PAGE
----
I wholeheartedly agree with you. I have been to plenty of secular bands concerts/shows, from the largest arenas to the most intimate of settings. Likewise, I have been to Christian artists in both settings as well. One thing that has always struck me by the Christian vs. the secular artist is the quality of the live shows. In fact, I would say, that Christian artists actually sound BETTER live, where the opposite is usually true about secular artists. I have never been disappointed. The wonderful thing about Christian artists performances is that God, the Creator of music, dwells within them. The crowd is receptive to hear and be moved by the Holy Spirit. I will never forget my last Third Day concert I attended in a HUGE arena sized church. The band wound down the performance with worship and pulled the whole “disappear off the stage thing” (like Petra). No one noticed. It was incredible. I didn’t feel like that after Def Leppard. (LOL)

    I have also seen God take a person with no musical training but with a heart yearning for worship and a spec of faith, and transform that person into a musician literally overnight. I have also seen accomplished musicians have to learn how to be lead my the Spirit. Praise and worship is not necessarily designed for the musician who can only read sheet music. (I am speaking from my own experience and musical training – fo’SURE!)

    Regarding the tones in music and the composition of the notes, there is POWER in them when God is the composer. I received a healing while listening to an annointed violinist by the name of Janet Shell. A tumor literally disappeared from my body by the about the 5th bar. That had nothing to do with lyrics, as of course, there were none! God gets ALL the glory for that! (Janet was playing in the spirit, actually just warming up)

    Anyway, I feel blessed to know people like yourself, even if only casually, via the internet, from a website named GrayCharles. I could sure use your encouragement. I know I am called to be “up there” playing with you all. Prophets, evangelists, and worship leaders have spoken it over me many times in my life. However, until I clear up my heart condition (from being hurt by the church), I can’t begin to think about it again. God’s timing and His will for our lives, you know…. my desire to praise Him will always be there depsite my attempts to deny and avoid it.

    Much love, my brother! Peace.

  2. GP said, on June 17, 2006 at 5:33 pm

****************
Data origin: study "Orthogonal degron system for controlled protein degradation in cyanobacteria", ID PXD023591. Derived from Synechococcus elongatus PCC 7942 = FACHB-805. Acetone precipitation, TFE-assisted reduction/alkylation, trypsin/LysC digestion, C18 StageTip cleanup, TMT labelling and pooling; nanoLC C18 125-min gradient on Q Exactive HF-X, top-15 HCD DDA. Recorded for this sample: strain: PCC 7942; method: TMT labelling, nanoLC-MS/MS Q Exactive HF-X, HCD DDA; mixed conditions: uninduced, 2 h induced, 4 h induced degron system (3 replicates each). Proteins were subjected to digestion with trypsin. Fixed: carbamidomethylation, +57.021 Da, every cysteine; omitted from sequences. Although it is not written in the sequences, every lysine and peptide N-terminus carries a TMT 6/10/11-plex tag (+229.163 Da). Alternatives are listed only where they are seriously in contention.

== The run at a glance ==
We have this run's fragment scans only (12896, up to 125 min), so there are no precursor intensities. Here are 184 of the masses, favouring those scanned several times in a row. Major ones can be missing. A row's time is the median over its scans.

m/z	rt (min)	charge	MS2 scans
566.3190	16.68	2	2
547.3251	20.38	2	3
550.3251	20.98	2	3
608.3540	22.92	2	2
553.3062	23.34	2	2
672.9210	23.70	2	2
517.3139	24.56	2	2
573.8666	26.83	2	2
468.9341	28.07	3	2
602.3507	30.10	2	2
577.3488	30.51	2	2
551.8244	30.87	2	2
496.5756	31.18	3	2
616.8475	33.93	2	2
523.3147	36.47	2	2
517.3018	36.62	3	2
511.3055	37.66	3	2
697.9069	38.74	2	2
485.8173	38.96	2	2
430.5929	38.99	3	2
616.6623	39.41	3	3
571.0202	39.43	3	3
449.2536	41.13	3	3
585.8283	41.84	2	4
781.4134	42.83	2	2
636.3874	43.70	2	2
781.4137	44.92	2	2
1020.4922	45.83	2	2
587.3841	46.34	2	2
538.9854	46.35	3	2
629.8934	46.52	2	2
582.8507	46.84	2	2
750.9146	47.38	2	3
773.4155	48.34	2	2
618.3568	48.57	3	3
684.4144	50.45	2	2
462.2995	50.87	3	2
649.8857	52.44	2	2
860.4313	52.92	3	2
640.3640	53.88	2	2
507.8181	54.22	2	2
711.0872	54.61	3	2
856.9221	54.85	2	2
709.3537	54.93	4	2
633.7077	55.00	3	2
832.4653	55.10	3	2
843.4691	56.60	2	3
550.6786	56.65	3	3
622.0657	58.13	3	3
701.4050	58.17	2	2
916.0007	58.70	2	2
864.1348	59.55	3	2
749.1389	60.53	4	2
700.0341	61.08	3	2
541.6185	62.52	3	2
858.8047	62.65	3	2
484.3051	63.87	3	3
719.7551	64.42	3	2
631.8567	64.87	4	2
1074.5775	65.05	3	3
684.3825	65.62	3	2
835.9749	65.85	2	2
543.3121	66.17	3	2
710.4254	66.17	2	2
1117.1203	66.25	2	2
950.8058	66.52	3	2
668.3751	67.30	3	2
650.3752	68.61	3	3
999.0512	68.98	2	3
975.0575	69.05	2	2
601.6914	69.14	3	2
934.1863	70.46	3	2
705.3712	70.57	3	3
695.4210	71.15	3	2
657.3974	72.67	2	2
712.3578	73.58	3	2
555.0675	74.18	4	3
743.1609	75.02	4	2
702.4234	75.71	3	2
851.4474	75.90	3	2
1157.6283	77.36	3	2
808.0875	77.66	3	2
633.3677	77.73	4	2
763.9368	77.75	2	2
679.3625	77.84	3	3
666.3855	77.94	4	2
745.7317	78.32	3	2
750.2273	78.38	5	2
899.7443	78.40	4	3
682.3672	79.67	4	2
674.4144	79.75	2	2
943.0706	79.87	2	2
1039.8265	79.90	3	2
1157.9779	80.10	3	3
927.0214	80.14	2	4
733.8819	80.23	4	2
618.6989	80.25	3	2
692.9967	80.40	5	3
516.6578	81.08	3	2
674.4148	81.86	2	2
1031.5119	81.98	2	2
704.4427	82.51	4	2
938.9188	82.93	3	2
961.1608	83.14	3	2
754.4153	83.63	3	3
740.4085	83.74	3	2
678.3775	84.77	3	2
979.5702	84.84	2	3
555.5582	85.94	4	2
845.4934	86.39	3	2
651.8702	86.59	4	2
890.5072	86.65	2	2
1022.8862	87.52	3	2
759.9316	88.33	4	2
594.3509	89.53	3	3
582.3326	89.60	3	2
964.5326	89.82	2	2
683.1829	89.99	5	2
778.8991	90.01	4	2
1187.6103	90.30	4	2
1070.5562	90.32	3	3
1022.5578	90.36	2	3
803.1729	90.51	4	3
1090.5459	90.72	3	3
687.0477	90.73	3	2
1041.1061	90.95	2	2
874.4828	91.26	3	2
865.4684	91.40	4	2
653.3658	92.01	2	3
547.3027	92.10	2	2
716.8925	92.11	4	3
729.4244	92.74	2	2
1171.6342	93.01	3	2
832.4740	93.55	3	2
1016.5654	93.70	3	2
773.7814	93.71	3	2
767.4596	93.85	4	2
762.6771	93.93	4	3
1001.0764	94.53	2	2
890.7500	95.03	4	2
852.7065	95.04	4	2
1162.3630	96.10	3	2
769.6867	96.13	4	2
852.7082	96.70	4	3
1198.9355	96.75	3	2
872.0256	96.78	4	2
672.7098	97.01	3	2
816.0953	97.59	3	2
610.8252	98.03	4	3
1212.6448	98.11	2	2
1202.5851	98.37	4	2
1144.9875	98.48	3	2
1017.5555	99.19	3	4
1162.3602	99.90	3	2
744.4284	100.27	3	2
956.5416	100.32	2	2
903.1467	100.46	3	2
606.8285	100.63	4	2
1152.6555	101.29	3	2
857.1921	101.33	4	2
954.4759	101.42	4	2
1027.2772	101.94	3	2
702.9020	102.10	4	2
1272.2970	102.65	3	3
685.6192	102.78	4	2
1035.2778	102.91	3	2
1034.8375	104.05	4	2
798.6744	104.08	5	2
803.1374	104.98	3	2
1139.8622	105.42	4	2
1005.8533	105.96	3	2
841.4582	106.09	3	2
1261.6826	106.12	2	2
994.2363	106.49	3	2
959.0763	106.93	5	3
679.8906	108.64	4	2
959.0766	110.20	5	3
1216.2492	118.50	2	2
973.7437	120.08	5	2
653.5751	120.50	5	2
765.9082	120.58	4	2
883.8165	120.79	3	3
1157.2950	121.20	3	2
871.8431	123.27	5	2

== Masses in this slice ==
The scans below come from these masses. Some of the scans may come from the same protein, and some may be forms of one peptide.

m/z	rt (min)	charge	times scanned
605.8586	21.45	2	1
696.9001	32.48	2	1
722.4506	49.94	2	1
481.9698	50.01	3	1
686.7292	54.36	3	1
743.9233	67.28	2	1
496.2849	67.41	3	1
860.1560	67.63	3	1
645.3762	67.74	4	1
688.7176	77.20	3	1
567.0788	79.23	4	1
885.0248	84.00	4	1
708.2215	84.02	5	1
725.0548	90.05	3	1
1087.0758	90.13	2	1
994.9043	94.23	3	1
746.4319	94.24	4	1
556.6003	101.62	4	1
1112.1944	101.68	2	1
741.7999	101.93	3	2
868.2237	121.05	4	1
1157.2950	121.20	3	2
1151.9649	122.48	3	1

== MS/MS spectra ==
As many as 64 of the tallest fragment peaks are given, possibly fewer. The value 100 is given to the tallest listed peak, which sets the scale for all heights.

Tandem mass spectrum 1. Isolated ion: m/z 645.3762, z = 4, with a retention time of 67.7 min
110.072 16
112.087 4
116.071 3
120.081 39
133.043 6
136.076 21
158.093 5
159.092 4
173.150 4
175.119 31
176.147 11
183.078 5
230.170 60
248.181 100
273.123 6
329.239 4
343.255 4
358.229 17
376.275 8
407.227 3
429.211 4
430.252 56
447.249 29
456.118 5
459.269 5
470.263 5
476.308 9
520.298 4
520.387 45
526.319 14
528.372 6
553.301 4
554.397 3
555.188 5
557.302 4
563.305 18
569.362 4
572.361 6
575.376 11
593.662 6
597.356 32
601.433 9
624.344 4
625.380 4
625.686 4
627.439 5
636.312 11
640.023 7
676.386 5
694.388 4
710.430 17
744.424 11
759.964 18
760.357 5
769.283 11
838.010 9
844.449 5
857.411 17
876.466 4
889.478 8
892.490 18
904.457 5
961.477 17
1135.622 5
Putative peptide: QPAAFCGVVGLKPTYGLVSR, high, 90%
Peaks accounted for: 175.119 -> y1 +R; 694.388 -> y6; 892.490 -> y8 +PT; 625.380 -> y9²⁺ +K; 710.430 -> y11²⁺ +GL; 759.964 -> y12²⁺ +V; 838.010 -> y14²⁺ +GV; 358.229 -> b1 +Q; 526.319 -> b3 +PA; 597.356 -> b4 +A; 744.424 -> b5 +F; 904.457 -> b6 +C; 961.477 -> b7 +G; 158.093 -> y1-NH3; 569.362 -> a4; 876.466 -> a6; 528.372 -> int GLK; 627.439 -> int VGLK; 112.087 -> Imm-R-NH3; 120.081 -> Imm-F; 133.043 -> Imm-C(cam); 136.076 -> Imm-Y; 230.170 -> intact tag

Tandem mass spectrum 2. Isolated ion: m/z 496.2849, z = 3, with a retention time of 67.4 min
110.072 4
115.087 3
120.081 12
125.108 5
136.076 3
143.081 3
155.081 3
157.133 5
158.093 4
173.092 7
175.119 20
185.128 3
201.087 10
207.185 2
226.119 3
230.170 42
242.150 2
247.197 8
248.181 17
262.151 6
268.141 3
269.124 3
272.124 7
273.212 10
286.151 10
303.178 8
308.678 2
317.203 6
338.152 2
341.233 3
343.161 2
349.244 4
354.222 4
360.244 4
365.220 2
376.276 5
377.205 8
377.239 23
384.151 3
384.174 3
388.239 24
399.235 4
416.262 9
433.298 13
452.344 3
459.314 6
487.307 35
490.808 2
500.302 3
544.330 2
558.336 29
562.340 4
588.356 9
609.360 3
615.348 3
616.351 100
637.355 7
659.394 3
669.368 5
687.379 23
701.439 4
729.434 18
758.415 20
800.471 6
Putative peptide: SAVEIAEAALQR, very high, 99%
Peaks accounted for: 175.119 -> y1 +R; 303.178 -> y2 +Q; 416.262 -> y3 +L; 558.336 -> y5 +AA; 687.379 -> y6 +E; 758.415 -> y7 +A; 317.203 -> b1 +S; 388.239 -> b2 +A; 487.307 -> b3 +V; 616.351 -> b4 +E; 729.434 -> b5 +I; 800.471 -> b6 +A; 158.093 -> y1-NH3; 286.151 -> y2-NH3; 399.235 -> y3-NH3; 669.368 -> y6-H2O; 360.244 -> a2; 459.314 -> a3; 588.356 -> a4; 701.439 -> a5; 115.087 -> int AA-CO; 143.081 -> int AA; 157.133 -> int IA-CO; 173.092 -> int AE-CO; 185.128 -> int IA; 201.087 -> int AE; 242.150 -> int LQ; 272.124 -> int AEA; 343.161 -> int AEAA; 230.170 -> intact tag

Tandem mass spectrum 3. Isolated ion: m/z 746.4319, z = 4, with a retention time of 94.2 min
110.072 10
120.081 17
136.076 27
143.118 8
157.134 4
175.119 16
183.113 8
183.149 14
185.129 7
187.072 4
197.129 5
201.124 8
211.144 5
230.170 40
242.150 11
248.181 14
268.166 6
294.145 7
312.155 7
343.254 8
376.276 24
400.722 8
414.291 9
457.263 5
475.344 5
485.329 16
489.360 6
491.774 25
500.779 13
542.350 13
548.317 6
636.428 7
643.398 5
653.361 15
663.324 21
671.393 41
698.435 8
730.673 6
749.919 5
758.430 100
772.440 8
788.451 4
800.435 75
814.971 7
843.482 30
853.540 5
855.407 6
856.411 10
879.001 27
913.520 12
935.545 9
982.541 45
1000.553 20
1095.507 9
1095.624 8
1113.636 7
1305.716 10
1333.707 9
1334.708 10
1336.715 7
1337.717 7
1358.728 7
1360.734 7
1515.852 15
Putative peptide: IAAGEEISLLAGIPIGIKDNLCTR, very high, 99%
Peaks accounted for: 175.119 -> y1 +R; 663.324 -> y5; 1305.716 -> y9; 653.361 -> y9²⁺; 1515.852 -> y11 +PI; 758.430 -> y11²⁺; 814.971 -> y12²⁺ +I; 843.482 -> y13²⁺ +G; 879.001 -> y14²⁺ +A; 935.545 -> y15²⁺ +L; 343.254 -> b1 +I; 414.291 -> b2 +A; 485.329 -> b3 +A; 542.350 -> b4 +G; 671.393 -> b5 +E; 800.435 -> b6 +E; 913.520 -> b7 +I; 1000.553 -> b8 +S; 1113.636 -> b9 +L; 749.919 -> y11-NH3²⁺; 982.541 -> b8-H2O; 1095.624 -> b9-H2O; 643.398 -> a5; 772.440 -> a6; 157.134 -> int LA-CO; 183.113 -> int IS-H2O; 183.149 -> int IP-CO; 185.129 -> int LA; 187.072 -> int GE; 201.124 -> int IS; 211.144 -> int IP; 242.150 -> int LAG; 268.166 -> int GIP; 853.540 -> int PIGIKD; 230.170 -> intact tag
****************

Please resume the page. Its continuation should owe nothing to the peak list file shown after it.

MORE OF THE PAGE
Wow! You know, perhaps the next step to healing the hurt is to share your gifts. It sounds like you know that it’s about more than being “up there.” It’ll happen in God’s time. Interestingly, I’ve been slowing down a bit for some reason and I began to get depressed about not being as involved. But, about the time I decided to go with the flow, another opportunity came up that I’m sure is a path God wants me to follow. I still play, just not five nights a week. Hopefully the path I’m on will benefit a lot people. Just keep praising Him and it’ll all work out. Thanks for checking it, too.

  3. Rick said, on June 25, 2006 at 1:41 pm

    Hey, I just caught your blog through your comment on Rich Kirkpatrick’s site. Good stuff here. I remember the first debate that I sucessfully had with my parents about 25 years ago was on the subject of Christian music. I tend to prefer the covert messages in Christian music, a la Jars of Clay about ten years ago, on their first cd which contained all kinds of allegories and innuendo. To me, artistry is part concealing a deeper truth for those willing to dig deep enough to find.

  4. GP said, on June 25, 2006 at 4:41 pm

    Jars of Clay is in a class all by themselves. Great band with beautiful lyrics… and those guys walk the walk, too.

  5. […] My wife and I really dig his tunes. He does some really great piano work, and his lyrics are much more creative than the “praise-grace” “love-above” rhymes that much Christian music is awash in. That’s not a severe criticism – modern Christian music rocks, but I sometimes chuckle when I hear it in three straight songs on the radio . For the record, I’m not just backseat driving. I write Christian music… just without the musical ear or talent, and struggle with copping out on those common Christian cliches as well. […]

  6. Carla said, on October 16, 2007 at 2:13 pm

    Hi. I just stumbled upon your blog while googling “gp drums”. You should check out the Christian band Downhere. They have some of the most thoughtful lyrics; gifted music; and humble, grateful, and fun attitudes. ( or

    God Bless!